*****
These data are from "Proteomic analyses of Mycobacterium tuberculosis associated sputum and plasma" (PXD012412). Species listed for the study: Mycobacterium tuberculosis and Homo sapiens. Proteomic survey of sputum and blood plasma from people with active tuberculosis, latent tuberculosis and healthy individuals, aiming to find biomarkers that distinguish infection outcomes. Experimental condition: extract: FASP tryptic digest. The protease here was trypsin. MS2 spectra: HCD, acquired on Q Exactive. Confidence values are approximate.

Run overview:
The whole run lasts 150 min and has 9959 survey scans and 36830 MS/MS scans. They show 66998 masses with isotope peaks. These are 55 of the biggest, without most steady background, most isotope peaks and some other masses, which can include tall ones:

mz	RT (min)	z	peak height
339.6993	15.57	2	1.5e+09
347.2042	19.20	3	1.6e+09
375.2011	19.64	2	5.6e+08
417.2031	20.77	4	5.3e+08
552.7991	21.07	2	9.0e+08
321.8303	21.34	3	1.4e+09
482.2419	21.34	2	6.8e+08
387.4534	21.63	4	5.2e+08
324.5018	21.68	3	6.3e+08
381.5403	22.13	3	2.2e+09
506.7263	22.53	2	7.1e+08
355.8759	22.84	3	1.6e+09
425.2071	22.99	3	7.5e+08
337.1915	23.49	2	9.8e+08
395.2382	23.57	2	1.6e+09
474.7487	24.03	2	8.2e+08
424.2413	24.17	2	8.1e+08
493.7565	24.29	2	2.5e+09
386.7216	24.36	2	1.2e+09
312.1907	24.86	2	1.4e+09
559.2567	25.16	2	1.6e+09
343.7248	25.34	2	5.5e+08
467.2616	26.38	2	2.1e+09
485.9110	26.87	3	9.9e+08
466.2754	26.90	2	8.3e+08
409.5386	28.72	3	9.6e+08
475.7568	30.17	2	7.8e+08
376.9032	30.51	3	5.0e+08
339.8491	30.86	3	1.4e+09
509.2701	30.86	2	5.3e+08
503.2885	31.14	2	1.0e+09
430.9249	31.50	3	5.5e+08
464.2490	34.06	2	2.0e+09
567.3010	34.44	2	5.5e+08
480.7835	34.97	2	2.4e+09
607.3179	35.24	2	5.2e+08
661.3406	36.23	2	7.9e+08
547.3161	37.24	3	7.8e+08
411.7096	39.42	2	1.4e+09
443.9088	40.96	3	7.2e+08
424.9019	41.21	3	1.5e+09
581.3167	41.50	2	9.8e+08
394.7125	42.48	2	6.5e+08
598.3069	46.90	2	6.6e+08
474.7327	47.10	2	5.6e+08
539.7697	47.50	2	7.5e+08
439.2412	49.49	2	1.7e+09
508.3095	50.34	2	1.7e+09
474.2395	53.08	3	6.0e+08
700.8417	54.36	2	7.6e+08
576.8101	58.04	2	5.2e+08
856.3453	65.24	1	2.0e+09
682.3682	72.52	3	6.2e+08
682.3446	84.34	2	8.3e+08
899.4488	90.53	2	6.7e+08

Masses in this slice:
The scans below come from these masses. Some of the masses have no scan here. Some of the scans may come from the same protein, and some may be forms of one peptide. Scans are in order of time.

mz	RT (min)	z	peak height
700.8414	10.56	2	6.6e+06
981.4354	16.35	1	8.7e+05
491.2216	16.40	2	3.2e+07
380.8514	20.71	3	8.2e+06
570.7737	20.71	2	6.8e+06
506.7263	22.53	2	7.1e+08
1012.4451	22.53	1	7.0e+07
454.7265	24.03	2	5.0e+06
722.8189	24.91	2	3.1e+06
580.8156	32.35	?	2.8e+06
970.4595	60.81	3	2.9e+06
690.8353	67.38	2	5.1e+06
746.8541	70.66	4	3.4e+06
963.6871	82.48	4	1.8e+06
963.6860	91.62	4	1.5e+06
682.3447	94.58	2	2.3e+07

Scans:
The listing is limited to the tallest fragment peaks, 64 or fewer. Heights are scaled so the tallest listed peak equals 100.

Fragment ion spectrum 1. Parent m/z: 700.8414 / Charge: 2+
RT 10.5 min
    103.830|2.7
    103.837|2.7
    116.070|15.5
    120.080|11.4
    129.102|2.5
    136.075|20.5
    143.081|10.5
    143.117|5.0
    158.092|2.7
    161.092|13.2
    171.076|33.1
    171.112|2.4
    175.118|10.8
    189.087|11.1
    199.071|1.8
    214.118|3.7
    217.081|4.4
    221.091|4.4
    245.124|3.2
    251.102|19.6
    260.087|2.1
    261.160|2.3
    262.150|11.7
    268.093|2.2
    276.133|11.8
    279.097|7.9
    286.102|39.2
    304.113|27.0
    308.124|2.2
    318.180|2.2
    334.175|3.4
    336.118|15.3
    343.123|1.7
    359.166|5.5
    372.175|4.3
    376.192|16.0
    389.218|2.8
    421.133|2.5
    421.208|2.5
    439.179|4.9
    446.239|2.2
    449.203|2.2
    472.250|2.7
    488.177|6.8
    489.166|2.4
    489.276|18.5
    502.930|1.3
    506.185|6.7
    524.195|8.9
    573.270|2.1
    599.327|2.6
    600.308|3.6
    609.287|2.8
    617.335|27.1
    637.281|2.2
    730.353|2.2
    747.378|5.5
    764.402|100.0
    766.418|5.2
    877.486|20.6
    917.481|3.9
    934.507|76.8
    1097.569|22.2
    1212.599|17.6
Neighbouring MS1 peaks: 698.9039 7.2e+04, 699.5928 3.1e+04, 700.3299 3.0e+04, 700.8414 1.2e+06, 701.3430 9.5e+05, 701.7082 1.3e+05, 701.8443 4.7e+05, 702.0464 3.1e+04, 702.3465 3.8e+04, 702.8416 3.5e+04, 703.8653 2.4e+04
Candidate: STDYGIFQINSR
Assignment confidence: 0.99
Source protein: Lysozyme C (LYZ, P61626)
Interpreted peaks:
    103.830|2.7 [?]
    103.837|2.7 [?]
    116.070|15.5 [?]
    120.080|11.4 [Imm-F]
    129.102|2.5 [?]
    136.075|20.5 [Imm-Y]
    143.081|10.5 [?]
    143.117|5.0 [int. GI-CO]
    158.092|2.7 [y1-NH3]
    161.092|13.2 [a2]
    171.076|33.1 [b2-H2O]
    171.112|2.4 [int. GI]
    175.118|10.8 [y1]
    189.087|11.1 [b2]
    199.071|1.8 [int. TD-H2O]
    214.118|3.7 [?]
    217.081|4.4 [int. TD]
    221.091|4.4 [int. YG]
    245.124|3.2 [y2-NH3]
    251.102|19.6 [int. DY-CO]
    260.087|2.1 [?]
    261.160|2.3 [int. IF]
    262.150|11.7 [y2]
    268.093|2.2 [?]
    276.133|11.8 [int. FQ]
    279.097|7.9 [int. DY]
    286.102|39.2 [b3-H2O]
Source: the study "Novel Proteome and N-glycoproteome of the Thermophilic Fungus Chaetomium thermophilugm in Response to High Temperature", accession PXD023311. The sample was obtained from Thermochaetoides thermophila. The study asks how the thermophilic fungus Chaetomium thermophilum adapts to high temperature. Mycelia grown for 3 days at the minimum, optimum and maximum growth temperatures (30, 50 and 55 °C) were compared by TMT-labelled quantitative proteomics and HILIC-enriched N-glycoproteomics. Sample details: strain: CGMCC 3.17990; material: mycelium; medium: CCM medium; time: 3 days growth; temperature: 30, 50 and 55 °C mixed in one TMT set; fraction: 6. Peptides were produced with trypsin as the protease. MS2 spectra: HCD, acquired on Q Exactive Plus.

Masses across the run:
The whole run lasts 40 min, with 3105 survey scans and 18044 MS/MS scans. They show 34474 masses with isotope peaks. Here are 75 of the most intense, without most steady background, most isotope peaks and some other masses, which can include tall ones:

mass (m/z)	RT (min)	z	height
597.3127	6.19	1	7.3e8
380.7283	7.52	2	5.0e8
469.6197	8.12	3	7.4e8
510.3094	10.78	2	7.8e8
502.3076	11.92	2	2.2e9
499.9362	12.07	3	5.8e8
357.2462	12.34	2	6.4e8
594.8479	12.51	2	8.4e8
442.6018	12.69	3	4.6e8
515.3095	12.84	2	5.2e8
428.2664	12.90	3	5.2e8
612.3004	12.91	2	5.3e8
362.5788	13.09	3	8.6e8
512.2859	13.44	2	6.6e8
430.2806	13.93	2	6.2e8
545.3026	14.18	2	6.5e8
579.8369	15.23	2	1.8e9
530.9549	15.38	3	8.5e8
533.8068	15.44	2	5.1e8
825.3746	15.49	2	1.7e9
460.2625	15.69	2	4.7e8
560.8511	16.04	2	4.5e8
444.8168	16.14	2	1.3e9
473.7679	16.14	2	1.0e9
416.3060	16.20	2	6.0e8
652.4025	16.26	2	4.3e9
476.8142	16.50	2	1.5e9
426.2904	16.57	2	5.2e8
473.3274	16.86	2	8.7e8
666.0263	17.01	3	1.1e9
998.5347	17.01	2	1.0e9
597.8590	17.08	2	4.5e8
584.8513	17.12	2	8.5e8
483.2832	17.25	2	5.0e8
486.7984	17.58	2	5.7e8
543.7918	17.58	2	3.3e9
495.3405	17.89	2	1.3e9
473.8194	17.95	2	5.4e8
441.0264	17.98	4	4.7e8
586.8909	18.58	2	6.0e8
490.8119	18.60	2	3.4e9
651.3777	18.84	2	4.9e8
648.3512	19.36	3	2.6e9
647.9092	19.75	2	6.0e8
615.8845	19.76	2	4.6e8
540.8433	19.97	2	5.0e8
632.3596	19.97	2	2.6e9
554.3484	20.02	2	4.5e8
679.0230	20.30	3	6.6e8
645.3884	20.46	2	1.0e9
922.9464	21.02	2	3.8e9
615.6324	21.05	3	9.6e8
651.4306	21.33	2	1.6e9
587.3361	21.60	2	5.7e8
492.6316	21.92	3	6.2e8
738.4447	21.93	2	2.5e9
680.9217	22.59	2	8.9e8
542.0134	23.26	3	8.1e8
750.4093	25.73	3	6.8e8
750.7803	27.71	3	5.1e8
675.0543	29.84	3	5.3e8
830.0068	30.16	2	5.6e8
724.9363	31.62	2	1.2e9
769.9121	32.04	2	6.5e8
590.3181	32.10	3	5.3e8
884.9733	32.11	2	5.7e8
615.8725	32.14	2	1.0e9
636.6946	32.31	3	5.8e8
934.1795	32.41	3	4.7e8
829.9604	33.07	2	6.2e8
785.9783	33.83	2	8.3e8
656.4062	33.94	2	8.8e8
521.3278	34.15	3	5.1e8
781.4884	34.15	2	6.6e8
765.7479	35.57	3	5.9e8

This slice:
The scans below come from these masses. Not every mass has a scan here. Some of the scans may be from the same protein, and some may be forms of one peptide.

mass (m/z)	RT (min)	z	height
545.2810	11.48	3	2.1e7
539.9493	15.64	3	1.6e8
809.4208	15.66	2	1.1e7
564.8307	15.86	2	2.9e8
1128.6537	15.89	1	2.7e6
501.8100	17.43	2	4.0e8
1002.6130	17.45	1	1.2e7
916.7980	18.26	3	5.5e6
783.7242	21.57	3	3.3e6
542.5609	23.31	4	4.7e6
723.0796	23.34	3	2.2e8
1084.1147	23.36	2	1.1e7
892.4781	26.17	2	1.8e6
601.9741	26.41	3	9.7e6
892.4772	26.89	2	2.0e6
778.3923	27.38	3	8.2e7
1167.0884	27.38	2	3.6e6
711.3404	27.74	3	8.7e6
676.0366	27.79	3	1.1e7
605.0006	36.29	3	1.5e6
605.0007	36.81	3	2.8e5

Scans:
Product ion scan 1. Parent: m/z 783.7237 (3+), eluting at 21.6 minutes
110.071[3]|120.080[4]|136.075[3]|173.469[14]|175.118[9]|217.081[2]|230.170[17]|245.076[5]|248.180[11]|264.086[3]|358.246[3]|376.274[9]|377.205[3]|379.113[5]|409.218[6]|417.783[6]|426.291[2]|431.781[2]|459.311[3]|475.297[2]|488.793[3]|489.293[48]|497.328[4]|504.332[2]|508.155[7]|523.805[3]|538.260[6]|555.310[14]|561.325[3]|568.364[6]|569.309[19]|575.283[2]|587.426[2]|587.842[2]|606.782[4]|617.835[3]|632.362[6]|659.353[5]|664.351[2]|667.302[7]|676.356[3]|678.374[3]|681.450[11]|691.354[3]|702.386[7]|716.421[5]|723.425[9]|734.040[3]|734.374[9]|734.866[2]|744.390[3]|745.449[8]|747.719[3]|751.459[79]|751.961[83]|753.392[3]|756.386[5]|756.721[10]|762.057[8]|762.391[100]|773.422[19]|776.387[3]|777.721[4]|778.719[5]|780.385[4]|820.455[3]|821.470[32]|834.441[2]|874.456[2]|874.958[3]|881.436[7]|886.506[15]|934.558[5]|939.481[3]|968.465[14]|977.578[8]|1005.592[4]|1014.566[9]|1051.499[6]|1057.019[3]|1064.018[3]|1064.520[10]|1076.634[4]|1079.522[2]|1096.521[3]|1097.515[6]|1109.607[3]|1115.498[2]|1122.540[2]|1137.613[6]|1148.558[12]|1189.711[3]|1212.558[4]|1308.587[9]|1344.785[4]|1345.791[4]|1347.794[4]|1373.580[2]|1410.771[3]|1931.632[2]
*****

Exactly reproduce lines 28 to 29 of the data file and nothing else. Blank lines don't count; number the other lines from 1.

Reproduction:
485.9110	26.87	3	9.9e+08
466.2754	26.90	2	8.3e+08